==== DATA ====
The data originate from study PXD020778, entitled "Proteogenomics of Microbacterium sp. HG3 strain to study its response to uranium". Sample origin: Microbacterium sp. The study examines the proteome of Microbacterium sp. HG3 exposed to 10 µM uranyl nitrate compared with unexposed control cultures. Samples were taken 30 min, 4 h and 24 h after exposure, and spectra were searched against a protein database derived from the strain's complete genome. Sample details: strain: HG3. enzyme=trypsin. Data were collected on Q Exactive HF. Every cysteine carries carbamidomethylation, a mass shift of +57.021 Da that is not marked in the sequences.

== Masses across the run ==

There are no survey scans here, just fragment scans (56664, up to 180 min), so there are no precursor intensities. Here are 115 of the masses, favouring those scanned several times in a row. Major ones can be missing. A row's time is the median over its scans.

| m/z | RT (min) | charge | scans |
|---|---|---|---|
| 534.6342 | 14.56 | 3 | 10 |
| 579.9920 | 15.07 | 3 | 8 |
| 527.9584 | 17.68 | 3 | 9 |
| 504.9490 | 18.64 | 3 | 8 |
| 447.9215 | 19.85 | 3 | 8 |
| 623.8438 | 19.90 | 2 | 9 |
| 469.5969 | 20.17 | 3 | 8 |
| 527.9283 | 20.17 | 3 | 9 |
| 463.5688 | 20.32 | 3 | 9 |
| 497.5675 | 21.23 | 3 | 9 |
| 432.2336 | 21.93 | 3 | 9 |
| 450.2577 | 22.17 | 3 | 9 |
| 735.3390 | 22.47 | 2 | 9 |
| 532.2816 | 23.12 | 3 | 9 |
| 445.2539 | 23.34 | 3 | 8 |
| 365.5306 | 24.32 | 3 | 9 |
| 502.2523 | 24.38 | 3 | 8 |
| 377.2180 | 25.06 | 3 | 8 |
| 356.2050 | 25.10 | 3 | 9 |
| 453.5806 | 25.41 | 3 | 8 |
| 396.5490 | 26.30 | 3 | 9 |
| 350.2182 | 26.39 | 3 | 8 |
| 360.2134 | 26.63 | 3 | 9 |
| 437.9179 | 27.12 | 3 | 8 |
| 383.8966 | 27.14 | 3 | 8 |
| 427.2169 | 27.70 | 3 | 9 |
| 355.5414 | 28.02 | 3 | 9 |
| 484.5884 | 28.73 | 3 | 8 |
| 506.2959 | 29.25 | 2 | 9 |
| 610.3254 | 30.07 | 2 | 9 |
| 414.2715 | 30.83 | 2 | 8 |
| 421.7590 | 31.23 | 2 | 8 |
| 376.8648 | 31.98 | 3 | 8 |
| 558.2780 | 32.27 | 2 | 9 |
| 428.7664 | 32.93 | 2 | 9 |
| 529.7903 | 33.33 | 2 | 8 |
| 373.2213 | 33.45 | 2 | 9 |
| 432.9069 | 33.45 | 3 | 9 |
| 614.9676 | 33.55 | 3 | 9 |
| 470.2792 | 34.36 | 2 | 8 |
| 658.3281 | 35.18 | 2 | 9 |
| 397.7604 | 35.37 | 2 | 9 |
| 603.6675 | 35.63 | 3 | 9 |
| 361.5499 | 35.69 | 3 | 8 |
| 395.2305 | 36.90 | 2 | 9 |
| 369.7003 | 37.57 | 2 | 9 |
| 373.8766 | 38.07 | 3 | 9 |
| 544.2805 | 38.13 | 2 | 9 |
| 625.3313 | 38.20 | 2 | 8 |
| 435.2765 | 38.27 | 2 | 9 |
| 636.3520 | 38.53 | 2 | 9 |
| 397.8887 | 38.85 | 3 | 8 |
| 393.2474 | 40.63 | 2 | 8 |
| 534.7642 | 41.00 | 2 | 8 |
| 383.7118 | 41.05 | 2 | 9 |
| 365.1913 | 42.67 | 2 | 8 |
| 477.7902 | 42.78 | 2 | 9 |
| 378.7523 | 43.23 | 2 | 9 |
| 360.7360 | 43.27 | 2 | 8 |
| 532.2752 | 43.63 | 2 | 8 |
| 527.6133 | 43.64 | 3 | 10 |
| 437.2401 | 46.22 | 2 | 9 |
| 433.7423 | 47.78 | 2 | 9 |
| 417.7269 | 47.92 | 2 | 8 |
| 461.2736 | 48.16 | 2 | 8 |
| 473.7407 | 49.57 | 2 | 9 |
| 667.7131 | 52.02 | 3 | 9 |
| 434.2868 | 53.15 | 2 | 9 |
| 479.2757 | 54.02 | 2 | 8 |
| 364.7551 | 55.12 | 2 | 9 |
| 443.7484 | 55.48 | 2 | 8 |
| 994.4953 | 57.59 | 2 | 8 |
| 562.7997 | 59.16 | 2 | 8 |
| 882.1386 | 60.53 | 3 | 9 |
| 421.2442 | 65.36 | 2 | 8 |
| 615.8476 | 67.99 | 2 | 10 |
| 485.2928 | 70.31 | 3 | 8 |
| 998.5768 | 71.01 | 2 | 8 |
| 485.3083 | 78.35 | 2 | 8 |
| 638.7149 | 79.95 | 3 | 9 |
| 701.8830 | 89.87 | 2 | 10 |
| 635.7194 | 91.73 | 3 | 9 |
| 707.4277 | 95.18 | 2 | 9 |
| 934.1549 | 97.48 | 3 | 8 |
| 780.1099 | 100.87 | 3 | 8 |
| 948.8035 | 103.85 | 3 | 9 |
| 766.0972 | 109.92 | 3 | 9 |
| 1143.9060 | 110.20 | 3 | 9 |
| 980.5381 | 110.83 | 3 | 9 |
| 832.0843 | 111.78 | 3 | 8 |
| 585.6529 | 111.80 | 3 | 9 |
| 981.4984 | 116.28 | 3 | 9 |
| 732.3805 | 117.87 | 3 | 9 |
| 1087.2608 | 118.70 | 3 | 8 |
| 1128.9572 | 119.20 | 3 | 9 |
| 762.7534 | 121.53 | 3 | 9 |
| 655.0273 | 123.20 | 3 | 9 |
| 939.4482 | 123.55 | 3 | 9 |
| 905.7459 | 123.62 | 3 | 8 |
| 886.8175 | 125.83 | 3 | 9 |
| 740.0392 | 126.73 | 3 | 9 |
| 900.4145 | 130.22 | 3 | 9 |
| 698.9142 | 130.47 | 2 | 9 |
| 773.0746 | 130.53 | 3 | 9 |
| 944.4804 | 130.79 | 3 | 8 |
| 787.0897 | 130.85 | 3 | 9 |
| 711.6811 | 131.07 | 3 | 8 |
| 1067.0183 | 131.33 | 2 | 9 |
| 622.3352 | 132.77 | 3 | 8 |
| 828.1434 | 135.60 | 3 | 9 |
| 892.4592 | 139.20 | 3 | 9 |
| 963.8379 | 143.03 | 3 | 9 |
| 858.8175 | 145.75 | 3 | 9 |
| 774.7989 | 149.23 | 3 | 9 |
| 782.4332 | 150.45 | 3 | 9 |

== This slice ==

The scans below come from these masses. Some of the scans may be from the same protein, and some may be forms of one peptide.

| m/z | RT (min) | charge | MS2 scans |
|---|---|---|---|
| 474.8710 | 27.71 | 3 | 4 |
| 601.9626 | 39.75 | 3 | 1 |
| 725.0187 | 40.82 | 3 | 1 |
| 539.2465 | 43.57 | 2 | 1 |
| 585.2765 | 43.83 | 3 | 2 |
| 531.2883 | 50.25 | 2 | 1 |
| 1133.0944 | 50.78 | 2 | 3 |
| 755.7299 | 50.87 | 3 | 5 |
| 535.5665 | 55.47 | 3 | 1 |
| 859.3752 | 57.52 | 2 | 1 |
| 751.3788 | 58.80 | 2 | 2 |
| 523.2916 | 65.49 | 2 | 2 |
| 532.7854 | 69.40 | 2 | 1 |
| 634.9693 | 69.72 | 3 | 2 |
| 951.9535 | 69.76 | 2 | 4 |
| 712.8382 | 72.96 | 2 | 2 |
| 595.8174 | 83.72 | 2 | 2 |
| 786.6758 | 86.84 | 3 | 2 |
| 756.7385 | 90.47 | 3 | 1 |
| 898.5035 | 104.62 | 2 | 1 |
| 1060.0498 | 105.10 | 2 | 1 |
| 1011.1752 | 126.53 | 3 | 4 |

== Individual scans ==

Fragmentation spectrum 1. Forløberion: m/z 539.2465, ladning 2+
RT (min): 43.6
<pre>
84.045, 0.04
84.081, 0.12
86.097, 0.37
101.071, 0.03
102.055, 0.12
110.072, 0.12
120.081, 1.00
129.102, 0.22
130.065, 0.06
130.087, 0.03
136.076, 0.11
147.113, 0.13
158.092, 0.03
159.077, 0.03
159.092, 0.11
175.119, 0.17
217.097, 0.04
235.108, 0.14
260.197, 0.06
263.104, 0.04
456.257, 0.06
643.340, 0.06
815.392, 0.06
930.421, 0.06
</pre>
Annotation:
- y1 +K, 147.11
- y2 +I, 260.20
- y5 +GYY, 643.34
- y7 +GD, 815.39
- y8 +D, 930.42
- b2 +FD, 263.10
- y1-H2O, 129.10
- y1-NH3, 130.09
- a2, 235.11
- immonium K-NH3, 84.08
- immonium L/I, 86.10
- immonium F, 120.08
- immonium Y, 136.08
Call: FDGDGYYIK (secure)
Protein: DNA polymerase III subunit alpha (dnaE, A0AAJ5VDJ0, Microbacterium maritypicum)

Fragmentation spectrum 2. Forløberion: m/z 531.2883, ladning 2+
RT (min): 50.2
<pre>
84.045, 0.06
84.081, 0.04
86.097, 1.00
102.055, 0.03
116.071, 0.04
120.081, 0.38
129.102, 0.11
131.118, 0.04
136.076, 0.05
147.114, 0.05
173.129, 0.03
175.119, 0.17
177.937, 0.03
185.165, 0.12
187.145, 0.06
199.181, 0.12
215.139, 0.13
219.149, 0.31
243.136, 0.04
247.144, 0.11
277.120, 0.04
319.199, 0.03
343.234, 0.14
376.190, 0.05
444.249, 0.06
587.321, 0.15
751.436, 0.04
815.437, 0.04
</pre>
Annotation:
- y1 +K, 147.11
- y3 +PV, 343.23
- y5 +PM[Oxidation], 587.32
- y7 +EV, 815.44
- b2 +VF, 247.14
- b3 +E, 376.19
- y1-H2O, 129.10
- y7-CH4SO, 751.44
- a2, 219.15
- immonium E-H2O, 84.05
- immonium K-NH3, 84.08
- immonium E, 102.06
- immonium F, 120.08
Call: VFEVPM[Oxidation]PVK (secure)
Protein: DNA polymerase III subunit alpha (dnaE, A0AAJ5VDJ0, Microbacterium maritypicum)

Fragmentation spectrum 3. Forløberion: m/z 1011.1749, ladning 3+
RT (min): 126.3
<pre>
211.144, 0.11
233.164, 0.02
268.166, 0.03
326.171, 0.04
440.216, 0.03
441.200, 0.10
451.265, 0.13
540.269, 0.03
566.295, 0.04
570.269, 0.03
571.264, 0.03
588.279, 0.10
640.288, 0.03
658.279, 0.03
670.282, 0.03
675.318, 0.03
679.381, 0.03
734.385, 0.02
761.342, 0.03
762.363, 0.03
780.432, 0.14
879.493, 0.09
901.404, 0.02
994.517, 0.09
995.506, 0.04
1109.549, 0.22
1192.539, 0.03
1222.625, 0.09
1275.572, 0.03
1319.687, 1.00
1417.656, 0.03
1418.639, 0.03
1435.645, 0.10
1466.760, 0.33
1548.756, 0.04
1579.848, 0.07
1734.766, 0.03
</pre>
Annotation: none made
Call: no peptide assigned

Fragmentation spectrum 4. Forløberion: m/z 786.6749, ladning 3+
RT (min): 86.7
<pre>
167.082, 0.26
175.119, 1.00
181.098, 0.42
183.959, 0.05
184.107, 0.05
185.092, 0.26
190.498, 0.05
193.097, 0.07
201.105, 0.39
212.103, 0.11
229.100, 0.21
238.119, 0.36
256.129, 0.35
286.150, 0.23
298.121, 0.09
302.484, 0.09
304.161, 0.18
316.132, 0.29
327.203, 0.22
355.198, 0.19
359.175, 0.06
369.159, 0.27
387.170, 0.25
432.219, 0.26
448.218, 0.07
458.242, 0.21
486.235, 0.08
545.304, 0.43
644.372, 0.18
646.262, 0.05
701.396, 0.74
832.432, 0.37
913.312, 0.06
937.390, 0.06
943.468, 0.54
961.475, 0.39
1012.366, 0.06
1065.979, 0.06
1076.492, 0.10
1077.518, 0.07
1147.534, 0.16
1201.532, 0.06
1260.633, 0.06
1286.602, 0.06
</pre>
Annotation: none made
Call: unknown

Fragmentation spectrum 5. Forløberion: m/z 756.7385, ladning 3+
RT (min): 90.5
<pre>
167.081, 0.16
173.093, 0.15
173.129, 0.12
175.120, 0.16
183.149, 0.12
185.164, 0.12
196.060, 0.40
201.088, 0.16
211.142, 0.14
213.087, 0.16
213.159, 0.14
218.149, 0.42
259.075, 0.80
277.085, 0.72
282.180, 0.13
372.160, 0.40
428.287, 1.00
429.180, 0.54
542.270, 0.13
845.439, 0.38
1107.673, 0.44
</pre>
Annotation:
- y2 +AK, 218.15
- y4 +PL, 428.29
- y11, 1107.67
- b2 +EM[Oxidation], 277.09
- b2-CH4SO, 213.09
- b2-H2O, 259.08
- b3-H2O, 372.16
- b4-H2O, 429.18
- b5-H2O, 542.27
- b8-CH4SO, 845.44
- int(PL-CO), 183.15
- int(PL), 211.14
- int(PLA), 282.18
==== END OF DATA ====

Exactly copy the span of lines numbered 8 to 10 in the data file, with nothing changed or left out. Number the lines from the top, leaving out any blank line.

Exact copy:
| 527.9584 | 17.68 | 3 | 9 |
| 504.9490 | 18.64 | 3 | 8 |
| 447.9215 | 19.85 | 3 | 8 |